Senator Rand Paul (R-Ky.) has been under fire across the nation this past week for allegedly plagiarizing parts of his speeches from Wikipedia, with some saying he’s sinking fast and “melting.” Paul's handling of the matter seems to be casting doubt on his readiness and potential to run for president in 2016. However, let’s not be so quick to assume that these charges will have a large impact three years from now.
Both Joe Biden and Barack Obama have had plagiarism “scandals.” Biden seems to have recovered just fine in his political career after his Middle East policy scandal. President Obama was also accused of plagiarizing a speech he gave in 2009, when it was found remarkably similar to a speech by Massachusetts governor Deval Patrick from 2006. These accused plagiarizers now hold two of the top leadership positions in the world, and their plagiarism allegations seem to be forgotten.
Rand Paul’s Washington Times column was cancelled after the allegations, but it has subsequently been picked up by Breitbart News. Political scandals are increasingly becoming the norm for presidential candidates.
Kentucky Republicans are already shrugging off the allegations and stating that they most likely won’t affect Paul's 2016 chances. “It is more of an issue of a speech writer not giving him the right information,” said Troy Sheldon, chairman of the GOP in Kentucky's 4th Congressional District, “It doesn’t impact my opinion of him.” Tea Party leaders are still standing behind him: “I think everybody does it, whether it’s in a speech or answering the questions of a reporter,” said Larry Robinson, Northern Kentucky Tea Party president, adding, “Everybody is making big deals out of little deals.” If it’s not impacting opinions now, a couple of years in the future it most likely won’t be impacting voters then either.
Stuart Rothenberg, editor and publisher of the nonpartisan Rothenberg Political Report, makes a good point when he says, "The people who love him won't believe anything critical about him, and the people who don't like him don't need any additional evidence," adding that the overall damage is not serious. Michael Baranowski, a political scientist at Northern Kentucky University, says the plagiarism charges are only a temporary setback: "Potential opponents may try to bring this up, but outside of political junkies, very few people will remember any of this" in 2016.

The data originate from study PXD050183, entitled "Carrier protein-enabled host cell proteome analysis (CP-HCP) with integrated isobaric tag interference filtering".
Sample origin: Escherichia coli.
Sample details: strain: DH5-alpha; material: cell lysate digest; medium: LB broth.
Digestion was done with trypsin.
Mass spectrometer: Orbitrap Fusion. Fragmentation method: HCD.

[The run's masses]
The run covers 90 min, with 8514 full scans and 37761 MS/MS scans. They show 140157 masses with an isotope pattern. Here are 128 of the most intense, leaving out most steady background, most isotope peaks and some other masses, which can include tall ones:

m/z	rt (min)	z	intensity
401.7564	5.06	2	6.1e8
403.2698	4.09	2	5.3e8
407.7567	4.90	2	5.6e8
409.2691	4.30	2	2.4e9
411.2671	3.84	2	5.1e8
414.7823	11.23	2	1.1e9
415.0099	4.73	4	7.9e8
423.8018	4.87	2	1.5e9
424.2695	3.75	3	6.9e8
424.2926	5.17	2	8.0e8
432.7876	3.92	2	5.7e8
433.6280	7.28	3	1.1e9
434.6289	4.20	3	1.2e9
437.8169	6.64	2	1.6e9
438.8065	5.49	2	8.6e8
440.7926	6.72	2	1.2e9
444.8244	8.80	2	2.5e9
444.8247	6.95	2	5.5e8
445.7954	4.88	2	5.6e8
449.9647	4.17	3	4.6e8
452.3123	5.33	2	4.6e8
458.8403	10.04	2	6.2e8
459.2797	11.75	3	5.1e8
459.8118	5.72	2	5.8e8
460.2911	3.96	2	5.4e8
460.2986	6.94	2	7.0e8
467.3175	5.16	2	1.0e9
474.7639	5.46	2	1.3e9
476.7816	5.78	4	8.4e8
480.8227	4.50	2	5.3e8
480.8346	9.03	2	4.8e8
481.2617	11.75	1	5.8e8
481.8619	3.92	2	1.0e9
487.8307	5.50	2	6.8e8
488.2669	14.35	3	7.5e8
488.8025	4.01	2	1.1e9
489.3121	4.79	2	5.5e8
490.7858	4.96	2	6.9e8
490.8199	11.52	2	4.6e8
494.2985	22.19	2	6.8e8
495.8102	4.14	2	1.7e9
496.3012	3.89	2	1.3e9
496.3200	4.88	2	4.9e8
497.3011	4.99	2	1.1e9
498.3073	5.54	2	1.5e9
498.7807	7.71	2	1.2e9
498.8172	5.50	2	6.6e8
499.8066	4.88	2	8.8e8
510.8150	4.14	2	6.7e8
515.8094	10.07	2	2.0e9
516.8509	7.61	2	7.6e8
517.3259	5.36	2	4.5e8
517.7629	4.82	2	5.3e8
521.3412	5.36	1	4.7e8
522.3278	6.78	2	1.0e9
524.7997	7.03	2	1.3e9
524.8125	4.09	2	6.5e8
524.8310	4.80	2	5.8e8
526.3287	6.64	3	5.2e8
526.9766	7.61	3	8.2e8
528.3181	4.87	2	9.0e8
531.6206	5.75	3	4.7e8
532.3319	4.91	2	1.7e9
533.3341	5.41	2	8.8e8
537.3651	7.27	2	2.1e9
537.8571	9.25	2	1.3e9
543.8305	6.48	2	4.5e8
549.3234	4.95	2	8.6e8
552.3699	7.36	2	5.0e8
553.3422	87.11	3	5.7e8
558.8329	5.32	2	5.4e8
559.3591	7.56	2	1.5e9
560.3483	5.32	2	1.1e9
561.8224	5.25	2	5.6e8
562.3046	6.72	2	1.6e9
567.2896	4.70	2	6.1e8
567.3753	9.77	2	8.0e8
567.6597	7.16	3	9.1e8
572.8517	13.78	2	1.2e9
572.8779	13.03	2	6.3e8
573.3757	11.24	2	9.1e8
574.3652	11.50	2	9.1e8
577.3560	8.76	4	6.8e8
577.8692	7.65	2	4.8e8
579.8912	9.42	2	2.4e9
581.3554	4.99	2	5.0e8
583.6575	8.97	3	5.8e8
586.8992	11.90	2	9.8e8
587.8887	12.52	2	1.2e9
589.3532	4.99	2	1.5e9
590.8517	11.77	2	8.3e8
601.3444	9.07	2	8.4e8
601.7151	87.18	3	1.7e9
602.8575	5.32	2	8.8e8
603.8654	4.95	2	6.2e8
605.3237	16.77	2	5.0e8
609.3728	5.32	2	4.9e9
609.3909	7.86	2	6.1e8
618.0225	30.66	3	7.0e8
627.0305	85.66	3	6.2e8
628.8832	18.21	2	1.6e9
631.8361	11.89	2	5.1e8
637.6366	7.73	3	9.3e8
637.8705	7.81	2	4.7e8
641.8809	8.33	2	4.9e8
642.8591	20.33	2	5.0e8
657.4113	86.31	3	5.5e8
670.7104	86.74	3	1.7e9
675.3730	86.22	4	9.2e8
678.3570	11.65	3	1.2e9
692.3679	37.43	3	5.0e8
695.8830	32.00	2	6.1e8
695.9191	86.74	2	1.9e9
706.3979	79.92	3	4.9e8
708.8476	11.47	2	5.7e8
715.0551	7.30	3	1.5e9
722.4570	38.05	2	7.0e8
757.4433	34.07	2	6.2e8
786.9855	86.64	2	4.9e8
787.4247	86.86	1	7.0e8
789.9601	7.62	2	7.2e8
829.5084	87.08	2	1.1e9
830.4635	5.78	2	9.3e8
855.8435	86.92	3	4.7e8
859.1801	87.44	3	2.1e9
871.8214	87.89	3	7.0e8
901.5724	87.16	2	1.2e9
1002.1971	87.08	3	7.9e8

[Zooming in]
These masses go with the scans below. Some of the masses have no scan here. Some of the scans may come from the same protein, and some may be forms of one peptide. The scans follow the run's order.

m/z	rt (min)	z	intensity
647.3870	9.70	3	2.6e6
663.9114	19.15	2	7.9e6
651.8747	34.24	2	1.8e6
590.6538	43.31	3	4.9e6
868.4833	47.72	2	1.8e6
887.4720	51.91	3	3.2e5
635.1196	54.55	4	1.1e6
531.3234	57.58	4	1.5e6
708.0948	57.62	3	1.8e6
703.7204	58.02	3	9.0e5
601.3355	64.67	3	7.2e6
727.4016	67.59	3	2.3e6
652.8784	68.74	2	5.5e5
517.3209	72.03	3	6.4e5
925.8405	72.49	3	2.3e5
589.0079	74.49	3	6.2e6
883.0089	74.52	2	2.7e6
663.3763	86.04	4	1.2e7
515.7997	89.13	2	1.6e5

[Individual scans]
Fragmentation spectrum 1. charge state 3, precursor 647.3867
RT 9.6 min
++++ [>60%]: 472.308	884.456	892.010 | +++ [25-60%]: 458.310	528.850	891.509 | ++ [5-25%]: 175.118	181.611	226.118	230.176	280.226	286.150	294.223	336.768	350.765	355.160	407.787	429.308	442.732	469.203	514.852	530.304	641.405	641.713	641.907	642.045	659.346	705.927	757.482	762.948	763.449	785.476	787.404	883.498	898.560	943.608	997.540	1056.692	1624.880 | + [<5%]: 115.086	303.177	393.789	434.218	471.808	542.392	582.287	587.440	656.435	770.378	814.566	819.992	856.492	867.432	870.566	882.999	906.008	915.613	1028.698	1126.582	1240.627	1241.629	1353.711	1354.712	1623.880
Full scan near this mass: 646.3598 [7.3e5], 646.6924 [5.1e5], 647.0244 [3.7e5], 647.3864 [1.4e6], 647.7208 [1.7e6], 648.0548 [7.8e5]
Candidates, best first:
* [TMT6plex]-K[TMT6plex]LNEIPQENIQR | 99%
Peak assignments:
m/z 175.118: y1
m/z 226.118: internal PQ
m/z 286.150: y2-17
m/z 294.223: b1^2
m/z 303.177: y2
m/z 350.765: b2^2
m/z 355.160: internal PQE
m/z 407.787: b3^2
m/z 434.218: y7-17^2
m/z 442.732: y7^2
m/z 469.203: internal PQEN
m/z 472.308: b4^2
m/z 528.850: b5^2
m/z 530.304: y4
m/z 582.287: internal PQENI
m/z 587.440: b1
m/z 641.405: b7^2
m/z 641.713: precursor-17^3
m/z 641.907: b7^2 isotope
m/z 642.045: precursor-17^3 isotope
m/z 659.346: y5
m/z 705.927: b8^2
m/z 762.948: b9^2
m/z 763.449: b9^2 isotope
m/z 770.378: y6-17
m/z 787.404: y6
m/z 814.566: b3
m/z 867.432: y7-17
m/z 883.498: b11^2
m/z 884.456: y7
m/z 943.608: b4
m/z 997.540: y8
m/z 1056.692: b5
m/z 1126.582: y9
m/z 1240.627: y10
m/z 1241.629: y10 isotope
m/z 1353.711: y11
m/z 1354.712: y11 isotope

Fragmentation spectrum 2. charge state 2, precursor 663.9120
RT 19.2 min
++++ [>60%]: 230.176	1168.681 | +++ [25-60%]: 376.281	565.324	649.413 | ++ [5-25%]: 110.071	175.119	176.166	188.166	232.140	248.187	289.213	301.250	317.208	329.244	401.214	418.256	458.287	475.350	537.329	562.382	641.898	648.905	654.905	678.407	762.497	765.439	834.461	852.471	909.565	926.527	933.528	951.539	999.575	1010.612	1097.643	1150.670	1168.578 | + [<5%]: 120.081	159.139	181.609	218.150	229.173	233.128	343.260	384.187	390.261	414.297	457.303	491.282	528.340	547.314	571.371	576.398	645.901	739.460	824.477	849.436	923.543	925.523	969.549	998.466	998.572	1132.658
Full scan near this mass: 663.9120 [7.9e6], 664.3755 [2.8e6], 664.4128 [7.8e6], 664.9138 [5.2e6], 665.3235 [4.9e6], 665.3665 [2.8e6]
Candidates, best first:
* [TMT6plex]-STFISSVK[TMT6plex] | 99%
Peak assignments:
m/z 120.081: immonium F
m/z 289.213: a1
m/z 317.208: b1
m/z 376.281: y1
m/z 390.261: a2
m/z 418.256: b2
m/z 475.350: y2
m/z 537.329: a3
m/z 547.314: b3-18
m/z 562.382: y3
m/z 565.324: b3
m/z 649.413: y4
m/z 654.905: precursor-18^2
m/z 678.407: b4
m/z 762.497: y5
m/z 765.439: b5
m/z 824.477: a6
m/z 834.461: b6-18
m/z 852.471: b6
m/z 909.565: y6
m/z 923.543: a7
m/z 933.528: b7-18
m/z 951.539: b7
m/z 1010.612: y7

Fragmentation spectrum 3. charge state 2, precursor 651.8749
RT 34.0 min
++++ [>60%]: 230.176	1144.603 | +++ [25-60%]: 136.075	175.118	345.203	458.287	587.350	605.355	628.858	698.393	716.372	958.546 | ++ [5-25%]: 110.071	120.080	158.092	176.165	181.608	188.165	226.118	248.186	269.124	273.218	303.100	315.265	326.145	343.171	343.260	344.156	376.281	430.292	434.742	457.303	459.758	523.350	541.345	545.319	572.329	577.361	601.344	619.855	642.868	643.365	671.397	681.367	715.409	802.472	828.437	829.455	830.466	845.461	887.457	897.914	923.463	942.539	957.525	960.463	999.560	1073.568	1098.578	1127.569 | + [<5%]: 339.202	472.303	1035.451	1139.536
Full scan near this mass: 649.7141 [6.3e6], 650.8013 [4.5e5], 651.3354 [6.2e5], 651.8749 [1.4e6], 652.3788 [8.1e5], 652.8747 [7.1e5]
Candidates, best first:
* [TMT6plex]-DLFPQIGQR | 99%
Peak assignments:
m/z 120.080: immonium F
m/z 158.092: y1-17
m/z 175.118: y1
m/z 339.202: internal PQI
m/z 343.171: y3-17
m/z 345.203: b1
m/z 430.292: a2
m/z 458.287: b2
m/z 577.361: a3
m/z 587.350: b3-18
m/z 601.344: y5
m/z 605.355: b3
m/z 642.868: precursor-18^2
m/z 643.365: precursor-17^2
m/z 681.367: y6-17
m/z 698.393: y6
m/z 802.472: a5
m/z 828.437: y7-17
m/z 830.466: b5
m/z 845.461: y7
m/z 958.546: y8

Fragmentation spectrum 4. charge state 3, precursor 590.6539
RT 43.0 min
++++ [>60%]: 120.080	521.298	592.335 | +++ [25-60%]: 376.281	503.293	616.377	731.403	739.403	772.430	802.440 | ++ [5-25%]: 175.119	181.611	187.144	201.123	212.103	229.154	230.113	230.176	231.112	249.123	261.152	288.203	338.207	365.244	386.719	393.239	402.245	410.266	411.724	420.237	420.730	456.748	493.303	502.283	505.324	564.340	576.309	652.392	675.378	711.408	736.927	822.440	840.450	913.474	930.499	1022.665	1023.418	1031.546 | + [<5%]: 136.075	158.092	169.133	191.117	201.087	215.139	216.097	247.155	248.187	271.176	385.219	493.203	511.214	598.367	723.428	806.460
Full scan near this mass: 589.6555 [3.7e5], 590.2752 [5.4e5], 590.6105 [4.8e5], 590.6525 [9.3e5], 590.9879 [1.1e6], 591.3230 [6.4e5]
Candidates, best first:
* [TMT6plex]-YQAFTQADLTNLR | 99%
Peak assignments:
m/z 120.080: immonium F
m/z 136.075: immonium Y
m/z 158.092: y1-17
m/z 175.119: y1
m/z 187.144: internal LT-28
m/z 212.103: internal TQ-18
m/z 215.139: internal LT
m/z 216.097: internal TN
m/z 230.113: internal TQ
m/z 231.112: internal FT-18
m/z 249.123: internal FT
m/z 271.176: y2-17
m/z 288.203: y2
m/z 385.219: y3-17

It’s also important to recognize that liberal members of the media have a habit of blowing issues out of proportion. While Rachel Maddow read the “terrible hometown press” reactions on her show last Thursday night, she neglected to mention the people who aren’t as bothered, such as those mentioned above. While Paul’s plagiarism seems to indeed be real, liberal media outlets have an agenda to undermine potential Republican candidates, as they are already starting to do with newly reelected New Jersey Governor Chris Christie. Democrats are openly saying they’re going to start spending money “chipping away at Christie’s moderate image” to present him as a hard-line conservative in time for the 2016 election.
If Paul does want to run for President, he will need to prepare for this kind of scrutiny. Candidates are put under a microscope, with every aspect of their lives analyzed for the country to see. However, the American people are fickle and forgetful voters. When it comes to Paul’s (possible) run in three years, memories of this plagiarism scandal will probably be few. I’m not defending Paul, and what he did was wrong, but it’s a small offense compared to past political scandals. Without a doubt it will be dredged up by opponents, but as far as making a significant difference in whether or not he is elected, I personally doubt it.
As Buzzfeed’s Andrew Kaczynski states, “Sen. Paul is hardly the first politician to appropriate the words of others without following proper citation conventions, and he will not be the last."